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The Decision That Saved Cat’s Life


Jackie Magazine
January 4, 1969
No. 261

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CAT STEVEN’S first record in nine months "Here Comes My Wife" proved that his enforced absence from the pop world was not wasted. Apart from writing thirty songs, some of which will make singles for himself and other artists. His illness has given him time for thought. He has learnt a lot about himself.

He told me how he discovered his illness. "I was very, very thin and I was coughing a lot and everybody was telling me I ought to do something about it, so I thought, why not go and make sure? So I went and had an X-ray." The same evening I was sitting at home watching T.V. when the phone rang and  the doctor said; ‘I’ve booked you into a Harley Street nursing hours this evening’ They discovered later that it wasn’t pneumonia, as they thought, but a bit more serious—TB.

"I moved into the country for more treatment and good air—to Midhurst, and stayed there for three months. The last two and a half months were very frustrating, just lying there.

"I spent the time reading, writing and trying to learn how to read music. I could follow it before, but now I really know what’s going on In a recording studio.

"In the beginning, in hospital, I was really depressed. That was when I thought I was going to die. I thought—they’re not telling me everything. It’s more serious than they say.

"Mind you, if I’d left it another three weeks I’d have been gone." But luckily he did go to the doctor in time, and after the initial weeks of depression, his mood lifted, and towards the end of his stay in Midhurst he was allowed to get up, play snooker and mix with the other patients —and even cadge cigarettes from them; although the hospital staff disapproved, they didn’t forbid it.

"It was a beautiful place, and the grounds and the countryside around catered for three different temperaments— there were three forests. The first one was thousands of tall trees, and there was one with short stubbly trees where you could see the sky, and one in between the two.

"They had a games room and I got quite friendly with some of the people. There was this Indian guy who wore white silk robes—we played cards and by the third deal he would always know who was going to win. He was about sixty, and very, very clever.

"I still write to one-girl I met there she has to stay in for a few years." But a lot of the time he was alone. He found It frightening at first, and then he began to get used to himself. "You begin to develop a certain side of yourself, the human side, a feeling for other people. You start realizing you are really alone, and the only way you can get over this is to make lots of friends, real friends.

"It also showed me you can only think so much about this business, it isn’t every thing. And another thing, I’ve really got a taste for the country now, it’s just great; all those green trees. I used to talk a lot to the birds, and they don’t have to talk to you. They can fly away, and they don’t get embarrassed.

‘Being alone for so long, It teaches you a lot about people—you have to watch them from afar, and you get to appreciate the simple things."

He appreciated the staff of the hospital at Midhurst, and a nurse from the Harley Street who brought him a bottle of wine, and who made a special detour to Midhurst to take him home.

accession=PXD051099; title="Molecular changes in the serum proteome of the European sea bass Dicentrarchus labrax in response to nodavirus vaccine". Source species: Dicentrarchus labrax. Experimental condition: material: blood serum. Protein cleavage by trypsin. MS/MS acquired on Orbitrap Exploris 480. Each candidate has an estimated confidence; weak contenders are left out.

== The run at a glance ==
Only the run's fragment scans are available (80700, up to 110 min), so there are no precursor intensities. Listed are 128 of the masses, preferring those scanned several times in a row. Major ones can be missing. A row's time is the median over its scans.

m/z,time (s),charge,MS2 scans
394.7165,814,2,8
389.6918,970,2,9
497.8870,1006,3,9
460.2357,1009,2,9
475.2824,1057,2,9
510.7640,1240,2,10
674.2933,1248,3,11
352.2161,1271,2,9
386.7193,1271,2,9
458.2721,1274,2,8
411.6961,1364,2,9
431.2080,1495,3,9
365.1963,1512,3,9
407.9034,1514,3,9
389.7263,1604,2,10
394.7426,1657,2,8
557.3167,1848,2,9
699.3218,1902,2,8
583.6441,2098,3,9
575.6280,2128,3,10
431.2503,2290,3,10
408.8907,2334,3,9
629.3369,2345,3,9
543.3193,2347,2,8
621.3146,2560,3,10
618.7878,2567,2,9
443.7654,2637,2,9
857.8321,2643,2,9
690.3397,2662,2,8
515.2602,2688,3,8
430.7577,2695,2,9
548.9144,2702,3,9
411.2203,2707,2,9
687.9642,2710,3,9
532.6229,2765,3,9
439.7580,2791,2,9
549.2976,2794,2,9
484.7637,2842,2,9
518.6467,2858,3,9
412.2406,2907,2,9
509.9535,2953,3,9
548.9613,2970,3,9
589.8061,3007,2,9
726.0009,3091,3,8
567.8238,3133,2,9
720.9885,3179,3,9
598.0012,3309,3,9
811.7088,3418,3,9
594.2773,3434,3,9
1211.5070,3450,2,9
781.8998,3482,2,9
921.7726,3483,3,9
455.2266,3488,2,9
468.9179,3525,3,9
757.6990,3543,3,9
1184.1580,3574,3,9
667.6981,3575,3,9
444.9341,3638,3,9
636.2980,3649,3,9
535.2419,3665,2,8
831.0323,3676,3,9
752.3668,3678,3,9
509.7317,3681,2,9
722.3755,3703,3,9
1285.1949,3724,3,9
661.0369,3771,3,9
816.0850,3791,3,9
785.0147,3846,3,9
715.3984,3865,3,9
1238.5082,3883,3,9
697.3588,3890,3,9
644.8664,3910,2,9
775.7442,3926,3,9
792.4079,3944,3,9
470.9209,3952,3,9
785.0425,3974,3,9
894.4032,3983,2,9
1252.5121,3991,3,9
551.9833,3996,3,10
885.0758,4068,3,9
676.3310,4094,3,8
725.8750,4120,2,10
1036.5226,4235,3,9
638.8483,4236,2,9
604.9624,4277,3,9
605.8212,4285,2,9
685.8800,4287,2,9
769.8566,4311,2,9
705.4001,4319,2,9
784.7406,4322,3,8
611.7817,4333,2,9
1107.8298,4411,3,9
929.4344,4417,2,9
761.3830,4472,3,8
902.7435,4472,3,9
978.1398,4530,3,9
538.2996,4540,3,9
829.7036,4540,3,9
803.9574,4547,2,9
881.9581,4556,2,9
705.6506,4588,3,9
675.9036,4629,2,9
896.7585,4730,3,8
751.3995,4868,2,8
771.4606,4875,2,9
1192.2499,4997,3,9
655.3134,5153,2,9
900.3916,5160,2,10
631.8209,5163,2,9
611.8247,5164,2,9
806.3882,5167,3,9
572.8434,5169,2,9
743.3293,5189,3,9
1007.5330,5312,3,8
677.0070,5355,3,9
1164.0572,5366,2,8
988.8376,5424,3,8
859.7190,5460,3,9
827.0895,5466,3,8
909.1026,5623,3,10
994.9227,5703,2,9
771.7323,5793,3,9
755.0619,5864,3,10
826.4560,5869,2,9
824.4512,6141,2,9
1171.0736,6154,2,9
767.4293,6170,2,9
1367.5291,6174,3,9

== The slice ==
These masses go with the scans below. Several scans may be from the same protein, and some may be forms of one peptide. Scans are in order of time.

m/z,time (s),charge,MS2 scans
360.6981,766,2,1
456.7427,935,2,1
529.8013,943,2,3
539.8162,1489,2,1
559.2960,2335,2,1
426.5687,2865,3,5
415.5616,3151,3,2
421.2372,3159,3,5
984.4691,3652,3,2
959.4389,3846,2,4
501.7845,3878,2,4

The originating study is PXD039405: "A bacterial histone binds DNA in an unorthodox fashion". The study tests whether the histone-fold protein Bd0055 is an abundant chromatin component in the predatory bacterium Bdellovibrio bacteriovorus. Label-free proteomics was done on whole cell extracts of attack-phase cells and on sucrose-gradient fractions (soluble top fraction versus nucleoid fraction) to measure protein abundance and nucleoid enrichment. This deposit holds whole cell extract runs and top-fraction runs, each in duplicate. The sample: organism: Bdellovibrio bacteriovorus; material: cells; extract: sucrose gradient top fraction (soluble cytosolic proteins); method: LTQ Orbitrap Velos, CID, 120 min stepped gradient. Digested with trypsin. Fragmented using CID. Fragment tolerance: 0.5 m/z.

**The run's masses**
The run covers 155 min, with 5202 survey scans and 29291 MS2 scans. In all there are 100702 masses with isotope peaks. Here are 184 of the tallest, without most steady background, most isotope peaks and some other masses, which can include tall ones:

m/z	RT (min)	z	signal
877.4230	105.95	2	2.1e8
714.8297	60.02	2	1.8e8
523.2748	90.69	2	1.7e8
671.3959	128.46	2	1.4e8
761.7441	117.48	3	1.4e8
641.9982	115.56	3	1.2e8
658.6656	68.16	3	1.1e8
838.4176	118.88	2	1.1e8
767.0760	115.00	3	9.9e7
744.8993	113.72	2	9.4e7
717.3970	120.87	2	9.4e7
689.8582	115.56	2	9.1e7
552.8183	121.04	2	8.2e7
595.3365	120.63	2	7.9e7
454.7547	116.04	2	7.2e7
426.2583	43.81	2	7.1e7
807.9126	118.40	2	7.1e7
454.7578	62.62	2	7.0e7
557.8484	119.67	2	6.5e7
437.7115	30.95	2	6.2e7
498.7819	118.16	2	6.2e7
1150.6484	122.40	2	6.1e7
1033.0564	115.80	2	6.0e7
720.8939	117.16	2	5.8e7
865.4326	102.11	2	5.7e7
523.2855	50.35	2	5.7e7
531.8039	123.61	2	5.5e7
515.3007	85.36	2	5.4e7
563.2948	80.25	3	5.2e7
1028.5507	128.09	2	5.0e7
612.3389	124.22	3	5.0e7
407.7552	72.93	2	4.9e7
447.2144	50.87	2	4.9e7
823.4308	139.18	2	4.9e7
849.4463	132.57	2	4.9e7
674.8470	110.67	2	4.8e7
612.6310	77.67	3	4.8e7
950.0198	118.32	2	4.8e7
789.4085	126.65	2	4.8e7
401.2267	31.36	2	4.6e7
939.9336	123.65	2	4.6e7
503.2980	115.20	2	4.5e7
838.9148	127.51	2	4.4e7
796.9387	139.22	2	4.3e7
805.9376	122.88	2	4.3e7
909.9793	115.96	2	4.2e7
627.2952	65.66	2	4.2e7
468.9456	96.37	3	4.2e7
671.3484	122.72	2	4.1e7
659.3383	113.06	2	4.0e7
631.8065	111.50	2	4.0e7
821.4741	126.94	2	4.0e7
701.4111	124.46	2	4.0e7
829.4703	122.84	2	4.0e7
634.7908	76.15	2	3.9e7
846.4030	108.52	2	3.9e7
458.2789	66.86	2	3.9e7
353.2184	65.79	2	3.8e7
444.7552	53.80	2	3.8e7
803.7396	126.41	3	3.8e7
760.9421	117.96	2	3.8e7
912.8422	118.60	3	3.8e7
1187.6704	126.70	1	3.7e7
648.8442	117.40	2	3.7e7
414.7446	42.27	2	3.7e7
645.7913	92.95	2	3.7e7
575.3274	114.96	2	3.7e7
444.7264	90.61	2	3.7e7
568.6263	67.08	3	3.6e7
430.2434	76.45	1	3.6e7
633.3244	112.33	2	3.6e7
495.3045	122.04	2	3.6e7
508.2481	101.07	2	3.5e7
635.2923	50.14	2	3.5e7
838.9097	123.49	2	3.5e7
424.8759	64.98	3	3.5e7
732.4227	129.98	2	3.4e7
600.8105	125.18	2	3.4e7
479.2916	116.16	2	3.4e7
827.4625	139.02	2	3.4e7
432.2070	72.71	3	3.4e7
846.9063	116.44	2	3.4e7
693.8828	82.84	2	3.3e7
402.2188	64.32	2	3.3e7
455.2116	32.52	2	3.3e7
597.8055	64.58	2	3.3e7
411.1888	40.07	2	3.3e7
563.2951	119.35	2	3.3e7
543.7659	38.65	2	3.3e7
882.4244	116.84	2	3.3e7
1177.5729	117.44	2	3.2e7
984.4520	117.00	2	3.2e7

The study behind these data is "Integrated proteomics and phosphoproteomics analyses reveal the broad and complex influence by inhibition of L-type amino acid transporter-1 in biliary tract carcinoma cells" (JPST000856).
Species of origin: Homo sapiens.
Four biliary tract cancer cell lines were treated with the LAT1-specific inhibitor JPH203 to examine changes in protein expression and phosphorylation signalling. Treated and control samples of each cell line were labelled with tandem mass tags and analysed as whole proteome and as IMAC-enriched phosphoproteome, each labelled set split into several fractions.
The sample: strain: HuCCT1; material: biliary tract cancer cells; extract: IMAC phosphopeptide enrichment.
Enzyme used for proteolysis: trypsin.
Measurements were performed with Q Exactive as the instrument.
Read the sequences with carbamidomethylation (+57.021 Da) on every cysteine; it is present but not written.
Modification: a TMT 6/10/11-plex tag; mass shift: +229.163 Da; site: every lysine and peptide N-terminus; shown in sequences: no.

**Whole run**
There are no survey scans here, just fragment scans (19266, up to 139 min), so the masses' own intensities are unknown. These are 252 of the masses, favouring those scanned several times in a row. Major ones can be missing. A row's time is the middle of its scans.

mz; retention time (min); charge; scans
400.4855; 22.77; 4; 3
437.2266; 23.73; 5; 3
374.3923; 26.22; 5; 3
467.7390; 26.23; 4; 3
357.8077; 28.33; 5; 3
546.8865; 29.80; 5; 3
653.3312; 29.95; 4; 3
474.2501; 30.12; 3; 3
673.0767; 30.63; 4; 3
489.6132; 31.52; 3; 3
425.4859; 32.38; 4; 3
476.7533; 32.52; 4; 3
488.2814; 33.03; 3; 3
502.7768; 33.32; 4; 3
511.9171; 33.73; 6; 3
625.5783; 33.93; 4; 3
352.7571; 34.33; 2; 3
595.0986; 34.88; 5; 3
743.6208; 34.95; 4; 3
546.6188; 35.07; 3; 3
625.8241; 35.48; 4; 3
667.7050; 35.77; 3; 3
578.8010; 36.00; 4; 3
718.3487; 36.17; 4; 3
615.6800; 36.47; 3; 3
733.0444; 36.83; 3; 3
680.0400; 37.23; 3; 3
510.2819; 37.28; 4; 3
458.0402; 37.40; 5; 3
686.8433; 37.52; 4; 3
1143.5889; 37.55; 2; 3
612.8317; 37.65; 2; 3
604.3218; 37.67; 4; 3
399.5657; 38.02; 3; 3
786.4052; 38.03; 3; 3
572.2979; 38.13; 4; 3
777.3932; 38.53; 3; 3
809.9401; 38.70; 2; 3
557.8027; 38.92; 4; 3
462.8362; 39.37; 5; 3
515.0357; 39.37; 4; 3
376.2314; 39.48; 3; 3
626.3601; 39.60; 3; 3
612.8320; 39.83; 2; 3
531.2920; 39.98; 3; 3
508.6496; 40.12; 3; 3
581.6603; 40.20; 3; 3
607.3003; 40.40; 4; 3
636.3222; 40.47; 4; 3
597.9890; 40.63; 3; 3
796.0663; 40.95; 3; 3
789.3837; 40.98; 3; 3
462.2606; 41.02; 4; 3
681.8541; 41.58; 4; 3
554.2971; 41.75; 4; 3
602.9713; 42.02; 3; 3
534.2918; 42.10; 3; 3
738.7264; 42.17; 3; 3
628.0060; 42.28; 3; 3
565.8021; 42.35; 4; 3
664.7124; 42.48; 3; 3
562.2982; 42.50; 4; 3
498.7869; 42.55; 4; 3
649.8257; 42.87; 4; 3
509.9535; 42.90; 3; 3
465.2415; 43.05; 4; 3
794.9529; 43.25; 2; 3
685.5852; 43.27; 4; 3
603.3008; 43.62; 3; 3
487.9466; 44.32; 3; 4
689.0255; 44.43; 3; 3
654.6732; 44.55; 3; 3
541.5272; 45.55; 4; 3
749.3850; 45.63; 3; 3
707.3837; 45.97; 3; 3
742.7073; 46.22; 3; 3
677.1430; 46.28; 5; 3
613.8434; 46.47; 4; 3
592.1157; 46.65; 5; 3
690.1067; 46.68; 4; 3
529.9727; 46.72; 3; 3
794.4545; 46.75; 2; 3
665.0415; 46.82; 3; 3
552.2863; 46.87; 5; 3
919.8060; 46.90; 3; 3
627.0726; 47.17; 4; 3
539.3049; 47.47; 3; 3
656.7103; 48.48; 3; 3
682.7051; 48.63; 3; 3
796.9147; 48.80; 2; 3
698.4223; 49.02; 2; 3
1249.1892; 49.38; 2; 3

But although Cat recovered quickly and was allowed home after three months, he still had to rest for six months after that. But he was content to stay home, do his exercises, relax and watch television, he had no desire to start living it up and over-exerting himself—although he’s not sure that he kept strictly to his doctor’s orders.

Once home he went back to his old interests and started a few new ones. He wrote songs, drew, took up mathematics and made new friends. "I made very good friends of Paul and Barry Ryan. I met them in Belgium ages ago, and Harold Davison is married to their mother, and he’s my agent, too, so it just worked out fine. Paul is writing a lot now.

"I’ve got on to this cartoon thing in drawing, but it restricts you to laces and I’m more interested in the use of space. A bloke called Jeff who teaches in Pentonville prison four days a week got me interested in this; he’s shown me some photographs of his paintings.

"And I’m scratching up on my mathematics. It started when I was bored. I hate to be ignorant, so I started reading simple books on technical knowledge, electricity, the simple basic rudiments of math, to refresh my memory—algebra, sound waves and vibrations,"

The purpose of these particular studies is ultimately to invent something, which is one of Cat’s main ambitions now; his dream is to invents new musical instrument.

"It would be a machine you can sing into, and the note will be changed into musical form, and come out sounding like violins, say—it would work through vibrations, and five people could use these instruments together. When I’ve made it, I’d like to get the instrument manufactured."

So now Cat is reading all the books he can find, though he has less time now that he is back working again. "I went on holiday to Venice and my doctor phoned up to say my X-rays were OK, and I could start work again."

He rushed back to London to arrange meetings with publishers, arrangers and producers so that he could start on his new single." It was a bit like it was with the first record, a nice feeling of embarking on something new. I appreciate a lot of the things people are doing for me now.

"And I’m anxious to try different things, too—I’m going to do some modeling, and I may do a film commercial. Right now, though, it’s a question of waiting to see what will happen."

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